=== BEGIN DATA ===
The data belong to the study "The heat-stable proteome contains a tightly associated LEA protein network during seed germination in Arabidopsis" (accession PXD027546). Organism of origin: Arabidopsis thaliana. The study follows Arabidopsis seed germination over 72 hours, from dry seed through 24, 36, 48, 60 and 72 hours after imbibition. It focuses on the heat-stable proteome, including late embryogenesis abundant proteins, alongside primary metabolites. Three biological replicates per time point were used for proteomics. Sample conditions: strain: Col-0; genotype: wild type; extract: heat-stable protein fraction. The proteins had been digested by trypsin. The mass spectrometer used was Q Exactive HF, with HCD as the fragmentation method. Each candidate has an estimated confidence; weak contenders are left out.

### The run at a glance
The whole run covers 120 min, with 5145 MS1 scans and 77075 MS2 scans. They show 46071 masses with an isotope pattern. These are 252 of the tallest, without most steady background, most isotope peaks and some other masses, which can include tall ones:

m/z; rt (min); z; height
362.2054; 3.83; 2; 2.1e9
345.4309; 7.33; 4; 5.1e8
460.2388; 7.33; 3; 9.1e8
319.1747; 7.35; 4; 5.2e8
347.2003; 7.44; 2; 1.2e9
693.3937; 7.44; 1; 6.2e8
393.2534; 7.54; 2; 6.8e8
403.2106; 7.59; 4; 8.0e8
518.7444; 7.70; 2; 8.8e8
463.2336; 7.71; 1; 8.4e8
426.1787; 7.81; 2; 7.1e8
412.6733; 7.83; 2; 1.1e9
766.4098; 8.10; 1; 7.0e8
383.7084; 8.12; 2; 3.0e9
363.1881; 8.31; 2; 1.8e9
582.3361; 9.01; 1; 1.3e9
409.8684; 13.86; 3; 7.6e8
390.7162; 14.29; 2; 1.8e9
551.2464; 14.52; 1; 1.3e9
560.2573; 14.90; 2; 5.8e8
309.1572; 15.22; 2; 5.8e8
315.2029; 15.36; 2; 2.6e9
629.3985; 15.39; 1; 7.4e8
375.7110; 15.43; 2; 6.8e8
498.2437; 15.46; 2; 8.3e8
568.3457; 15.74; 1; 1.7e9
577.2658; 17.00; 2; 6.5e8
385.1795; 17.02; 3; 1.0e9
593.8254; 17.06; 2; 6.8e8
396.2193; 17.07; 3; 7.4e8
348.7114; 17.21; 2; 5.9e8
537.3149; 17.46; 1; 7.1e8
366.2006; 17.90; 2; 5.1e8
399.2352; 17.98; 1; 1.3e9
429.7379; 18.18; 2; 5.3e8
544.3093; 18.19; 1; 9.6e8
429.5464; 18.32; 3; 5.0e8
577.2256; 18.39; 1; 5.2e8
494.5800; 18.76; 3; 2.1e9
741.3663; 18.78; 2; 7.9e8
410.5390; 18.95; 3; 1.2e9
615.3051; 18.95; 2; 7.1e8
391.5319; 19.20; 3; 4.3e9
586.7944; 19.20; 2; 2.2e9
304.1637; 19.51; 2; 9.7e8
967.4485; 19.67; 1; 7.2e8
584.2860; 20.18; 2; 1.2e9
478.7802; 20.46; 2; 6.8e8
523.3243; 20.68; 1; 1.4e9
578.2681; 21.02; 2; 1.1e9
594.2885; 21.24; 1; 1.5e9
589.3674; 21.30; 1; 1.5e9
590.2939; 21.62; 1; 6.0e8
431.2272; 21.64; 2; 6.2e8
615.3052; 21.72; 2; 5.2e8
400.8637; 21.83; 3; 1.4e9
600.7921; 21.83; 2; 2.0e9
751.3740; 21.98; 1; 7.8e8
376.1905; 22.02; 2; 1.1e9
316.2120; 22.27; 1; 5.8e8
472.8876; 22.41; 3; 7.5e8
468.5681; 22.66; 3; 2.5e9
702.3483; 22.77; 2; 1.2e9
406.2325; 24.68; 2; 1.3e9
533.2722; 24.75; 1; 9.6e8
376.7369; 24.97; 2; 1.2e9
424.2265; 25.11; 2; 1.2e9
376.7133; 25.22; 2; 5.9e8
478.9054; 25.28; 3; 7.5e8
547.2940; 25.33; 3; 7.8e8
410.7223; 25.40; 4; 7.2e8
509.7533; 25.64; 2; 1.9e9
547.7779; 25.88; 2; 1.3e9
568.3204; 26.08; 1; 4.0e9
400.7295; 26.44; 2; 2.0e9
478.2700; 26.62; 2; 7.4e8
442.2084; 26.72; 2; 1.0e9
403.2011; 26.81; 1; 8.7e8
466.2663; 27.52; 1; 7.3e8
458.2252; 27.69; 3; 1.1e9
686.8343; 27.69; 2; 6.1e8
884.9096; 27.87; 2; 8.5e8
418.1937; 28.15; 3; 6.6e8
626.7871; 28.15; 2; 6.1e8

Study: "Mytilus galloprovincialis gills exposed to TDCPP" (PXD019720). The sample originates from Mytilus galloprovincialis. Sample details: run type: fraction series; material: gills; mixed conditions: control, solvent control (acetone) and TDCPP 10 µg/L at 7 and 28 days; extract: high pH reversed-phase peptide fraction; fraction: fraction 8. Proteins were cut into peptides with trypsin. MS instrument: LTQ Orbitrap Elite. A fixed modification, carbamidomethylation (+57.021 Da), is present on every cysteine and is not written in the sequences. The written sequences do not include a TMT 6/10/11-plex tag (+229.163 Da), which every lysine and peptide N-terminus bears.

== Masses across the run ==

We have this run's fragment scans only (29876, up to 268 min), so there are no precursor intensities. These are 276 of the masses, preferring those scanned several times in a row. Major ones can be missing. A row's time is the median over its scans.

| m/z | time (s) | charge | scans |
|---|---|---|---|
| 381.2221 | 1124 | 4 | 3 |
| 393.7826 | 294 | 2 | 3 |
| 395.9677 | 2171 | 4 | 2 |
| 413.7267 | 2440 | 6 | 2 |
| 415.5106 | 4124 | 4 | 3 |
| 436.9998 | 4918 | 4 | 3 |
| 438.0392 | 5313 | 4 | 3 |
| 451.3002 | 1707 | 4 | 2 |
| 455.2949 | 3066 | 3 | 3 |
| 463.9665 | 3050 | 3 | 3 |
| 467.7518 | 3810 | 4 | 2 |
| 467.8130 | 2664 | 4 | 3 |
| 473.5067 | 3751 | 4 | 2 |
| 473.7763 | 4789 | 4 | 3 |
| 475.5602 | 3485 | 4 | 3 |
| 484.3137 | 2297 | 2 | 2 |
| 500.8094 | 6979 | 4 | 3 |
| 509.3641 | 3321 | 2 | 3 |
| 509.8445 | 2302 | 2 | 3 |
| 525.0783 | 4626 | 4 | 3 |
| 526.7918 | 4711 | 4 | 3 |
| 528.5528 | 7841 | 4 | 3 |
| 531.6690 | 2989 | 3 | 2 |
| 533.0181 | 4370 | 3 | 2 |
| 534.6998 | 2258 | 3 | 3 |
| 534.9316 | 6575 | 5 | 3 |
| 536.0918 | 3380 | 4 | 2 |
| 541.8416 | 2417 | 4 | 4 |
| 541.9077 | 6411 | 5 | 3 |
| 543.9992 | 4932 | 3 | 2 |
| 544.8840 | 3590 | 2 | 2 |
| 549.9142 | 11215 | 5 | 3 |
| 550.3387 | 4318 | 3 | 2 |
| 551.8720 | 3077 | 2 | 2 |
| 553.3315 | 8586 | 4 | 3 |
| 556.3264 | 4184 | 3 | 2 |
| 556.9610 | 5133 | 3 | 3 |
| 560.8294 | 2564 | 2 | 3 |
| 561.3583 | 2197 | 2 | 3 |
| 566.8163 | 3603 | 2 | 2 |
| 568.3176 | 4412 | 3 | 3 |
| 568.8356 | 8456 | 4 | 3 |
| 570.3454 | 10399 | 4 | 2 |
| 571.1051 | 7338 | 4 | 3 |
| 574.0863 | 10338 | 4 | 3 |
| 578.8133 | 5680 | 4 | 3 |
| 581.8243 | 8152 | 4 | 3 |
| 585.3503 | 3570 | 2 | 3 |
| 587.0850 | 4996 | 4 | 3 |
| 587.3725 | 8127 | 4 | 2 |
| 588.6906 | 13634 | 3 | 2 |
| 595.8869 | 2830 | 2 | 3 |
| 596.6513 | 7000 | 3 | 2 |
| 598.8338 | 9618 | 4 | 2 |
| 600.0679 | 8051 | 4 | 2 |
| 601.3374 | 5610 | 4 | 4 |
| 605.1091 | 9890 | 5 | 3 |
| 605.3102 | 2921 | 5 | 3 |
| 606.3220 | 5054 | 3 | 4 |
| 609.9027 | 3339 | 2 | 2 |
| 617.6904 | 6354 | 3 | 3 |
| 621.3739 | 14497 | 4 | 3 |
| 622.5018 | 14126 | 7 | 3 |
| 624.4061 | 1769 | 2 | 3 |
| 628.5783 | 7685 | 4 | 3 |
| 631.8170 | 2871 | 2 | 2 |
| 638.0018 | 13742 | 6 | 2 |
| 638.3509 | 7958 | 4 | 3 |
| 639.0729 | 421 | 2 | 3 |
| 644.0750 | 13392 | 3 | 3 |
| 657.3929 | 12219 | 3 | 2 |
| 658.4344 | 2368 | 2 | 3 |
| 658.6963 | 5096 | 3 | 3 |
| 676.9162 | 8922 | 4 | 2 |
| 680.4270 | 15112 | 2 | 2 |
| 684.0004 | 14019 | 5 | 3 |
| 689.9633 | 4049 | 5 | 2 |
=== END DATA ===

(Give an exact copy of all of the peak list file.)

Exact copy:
The data belong to the study "The heat-stable proteome contains a tightly associated LEA protein network during seed germination in Arabidopsis" (accession PXD027546). Organism of origin: Arabidopsis thaliana. The study follows Arabidopsis seed germination over 72 hours, from dry seed through 24, 36, 48, 60 and 72 hours after imbibition. It focuses on the heat-stable proteome, including late embryogenesis abundant proteins, alongside primary metabolites. Three biological replicates per time point were used for proteomics. Sample conditions: strain: Col-0; genotype: wild type; extract: heat-stable protein fraction. The proteins had been digested by trypsin. The mass spectrometer used was Q Exactive HF, with HCD as the fragmentation method. Each candidate has an estimated confidence; weak contenders are left out.

### The run at a glance
The whole run covers 120 min, with 5145 MS1 scans and 77075 MS2 scans. They show 46071 masses with an isotope pattern. These are 252 of the tallest, without most steady background, most isotope peaks and some other masses, which can include tall ones:

m/z; rt (min); z; height
362.2054; 3.83; 2; 2.1e9
345.4309; 7.33; 4; 5.1e8
460.2388; 7.33; 3; 9.1e8
319.1747; 7.35; 4; 5.2e8
347.2003; 7.44; 2; 1.2e9
693.3937; 7.44; 1; 6.2e8
393.2534; 7.54; 2; 6.8e8
403.2106; 7.59; 4; 8.0e8
518.7444; 7.70; 2; 8.8e8
463.2336; 7.71; 1; 8.4e8
426.1787; 7.81; 2; 7.1e8
412.6733; 7.83; 2; 1.1e9
766.4098; 8.10; 1; 7.0e8
383.7084; 8.12; 2; 3.0e9
363.1881; 8.31; 2; 1.8e9
582.3361; 9.01; 1; 1.3e9
409.8684; 13.86; 3; 7.6e8
390.7162; 14.29; 2; 1.8e9
551.2464; 14.52; 1; 1.3e9
560.2573; 14.90; 2; 5.8e8
309.1572; 15.22; 2; 5.8e8
315.2029; 15.36; 2; 2.6e9
629.3985; 15.39; 1; 7.4e8
375.7110; 15.43; 2; 6.8e8
498.2437; 15.46; 2; 8.3e8
568.3457; 15.74; 1; 1.7e9
577.2658; 17.00; 2; 6.5e8
385.1795; 17.02; 3; 1.0e9
593.8254; 17.06; 2; 6.8e8
396.2193; 17.07; 3; 7.4e8
348.7114; 17.21; 2; 5.9e8
537.3149; 17.46; 1; 7.1e8
366.2006; 17.90; 2; 5.1e8
399.2352; 17.98; 1; 1.3e9
429.7379; 18.18; 2; 5.3e8
544.3093; 18.19; 1; 9.6e8
429.5464; 18.32; 3; 5.0e8
577.2256; 18.39; 1; 5.2e8
494.5800; 18.76; 3; 2.1e9
741.3663; 18.78; 2; 7.9e8
410.5390; 18.95; 3; 1.2e9
615.3051; 18.95; 2; 7.1e8
391.5319; 19.20; 3; 4.3e9
586.7944; 19.20; 2; 2.2e9
304.1637; 19.51; 2; 9.7e8
967.4485; 19.67; 1; 7.2e8
584.2860; 20.18; 2; 1.2e9
478.7802; 20.46; 2; 6.8e8
523.3243; 20.68; 1; 1.4e9
578.2681; 21.02; 2; 1.1e9
594.2885; 21.24; 1; 1.5e9
589.3674; 21.30; 1; 1.5e9
590.2939; 21.62; 1; 6.0e8
431.2272; 21.64; 2; 6.2e8
615.3052; 21.72; 2; 5.2e8
400.8637; 21.83; 3; 1.4e9
600.7921; 21.83; 2; 2.0e9
751.3740; 21.98; 1; 7.8e8
376.1905; 22.02; 2; 1.1e9
316.2120; 22.27; 1; 5.8e8
472.8876; 22.41; 3; 7.5e8
468.5681; 22.66; 3; 2.5e9
702.3483; 22.77; 2; 1.2e9
406.2325; 24.68; 2; 1.3e9
533.2722; 24.75; 1; 9.6e8
376.7369; 24.97; 2; 1.2e9
424.2265; 25.11; 2; 1.2e9
376.7133; 25.22; 2; 5.9e8
478.9054; 25.28; 3; 7.5e8
547.2940; 25.33; 3; 7.8e8
410.7223; 25.40; 4; 7.2e8
509.7533; 25.64; 2; 1.9e9
547.7779; 25.88; 2; 1.3e9
568.3204; 26.08; 1; 4.0e9
400.7295; 26.44; 2; 2.0e9
478.2700; 26.62; 2; 7.4e8
442.2084; 26.72; 2; 1.0e9
403.2011; 26.81; 1; 8.7e8
466.2663; 27.52; 1; 7.3e8
458.2252; 27.69; 3; 1.1e9
686.8343; 27.69; 2; 6.1e8
884.9096; 27.87; 2; 8.5e8
418.1937; 28.15; 3; 6.6e8
626.7871; 28.15; 2; 6.1e8

Study: "Mytilus galloprovincialis gills exposed to TDCPP" (PXD019720). The sample originates from Mytilus galloprovincialis. Sample details: run type: fraction series; material: gills; mixed conditions: control, solvent control (acetone) and TDCPP 10 µg/L at 7 and 28 days; extract: high pH reversed-phase peptide fraction; fraction: fraction 8. Proteins were cut into peptides with trypsin. MS instrument: LTQ Orbitrap Elite. A fixed modification, carbamidomethylation (+57.021 Da), is present on every cysteine and is not written in the sequences. The written sequences do not include a TMT 6/10/11-plex tag (+229.163 Da), which every lysine and peptide N-terminus bears.

== Masses across the run ==

We have this run's fragment scans only (29876, up to 268 min), so there are no precursor intensities. These are 276 of the masses, preferring those scanned several times in a row. Major ones can be missing. A row's time is the median over its scans.

| m/z | time (s) | charge | scans |
|---|---|---|---|
| 381.2221 | 1124 | 4 | 3 |
| 393.7826 | 294 | 2 | 3 |
| 395.9677 | 2171 | 4 | 2 |
| 413.7267 | 2440 | 6 | 2 |
| 415.5106 | 4124 | 4 | 3 |
| 436.9998 | 4918 | 4 | 3 |
| 438.0392 | 5313 | 4 | 3 |
| 451.3002 | 1707 | 4 | 2 |
| 455.2949 | 3066 | 3 | 3 |
| 463.9665 | 3050 | 3 | 3 |
| 467.7518 | 3810 | 4 | 2 |
| 467.8130 | 2664 | 4 | 3 |
| 473.5067 | 3751 | 4 | 2 |
| 473.7763 | 4789 | 4 | 3 |
| 475.5602 | 3485 | 4 | 3 |
| 484.3137 | 2297 | 2 | 2 |
| 500.8094 | 6979 | 4 | 3 |
| 509.3641 | 3321 | 2 | 3 |
| 509.8445 | 2302 | 2 | 3 |
| 525.0783 | 4626 | 4 | 3 |
| 526.7918 | 4711 | 4 | 3 |
| 528.5528 | 7841 | 4 | 3 |
| 531.6690 | 2989 | 3 | 2 |
| 533.0181 | 4370 | 3 | 2 |
| 534.6998 | 2258 | 3 | 3 |
| 534.9316 | 6575 | 5 | 3 |
| 536.0918 | 3380 | 4 | 2 |
| 541.8416 | 2417 | 4 | 4 |
| 541.9077 | 6411 | 5 | 3 |
| 543.9992 | 4932 | 3 | 2 |
| 544.8840 | 3590 | 2 | 2 |
| 549.9142 | 11215 | 5 | 3 |
| 550.3387 | 4318 | 3 | 2 |
| 551.8720 | 3077 | 2 | 2 |
| 553.3315 | 8586 | 4 | 3 |
| 556.3264 | 4184 | 3 | 2 |
| 556.9610 | 5133 | 3 | 3 |
| 560.8294 | 2564 | 2 | 3 |
| 561.3583 | 2197 | 2 | 3 |
| 566.8163 | 3603 | 2 | 2 |
| 568.3176 | 4412 | 3 | 3 |
| 568.8356 | 8456 | 4 | 3 |
| 570.3454 | 10399 | 4 | 2 |
| 571.1051 | 7338 | 4 | 3 |
| 574.0863 | 10338 | 4 | 3 |
| 578.8133 | 5680 | 4 | 3 |
| 581.8243 | 8152 | 4 | 3 |
| 585.3503 | 3570 | 2 | 3 |
| 587.0850 | 4996 | 4 | 3 |
| 587.3725 | 8127 | 4 | 2 |
| 588.6906 | 13634 | 3 | 2 |
| 595.8869 | 2830 | 2 | 3 |
| 596.6513 | 7000 | 3 | 2 |
| 598.8338 | 9618 | 4 | 2 |
| 600.0679 | 8051 | 4 | 2 |
| 601.3374 | 5610 | 4 | 4 |
| 605.1091 | 9890 | 5 | 3 |
| 605.3102 | 2921 | 5 | 3 |
| 606.3220 | 5054 | 3 | 4 |
| 609.9027 | 3339 | 2 | 2 |
| 617.6904 | 6354 | 3 | 3 |
| 621.3739 | 14497 | 4 | 3 |
| 622.5018 | 14126 | 7 | 3 |
| 624.4061 | 1769 | 2 | 3 |
| 628.5783 | 7685 | 4 | 3 |
| 631.8170 | 2871 | 2 | 2 |
| 638.0018 | 13742 | 6 | 2 |
| 638.3509 | 7958 | 4 | 3 |
| 639.0729 | 421 | 2 | 3 |
| 644.0750 | 13392 | 3 | 3 |
| 657.3929 | 12219 | 3 | 2 |
| 658.4344 | 2368 | 2 | 3 |
| 658.6963 | 5096 | 3 | 3 |
| 676.9162 | 8922 | 4 | 2 |
| 680.4270 | 15112 | 2 | 2 |
| 684.0004 | 14019 | 5 | 3 |
| 689.9633 | 4049 | 5 | 2 |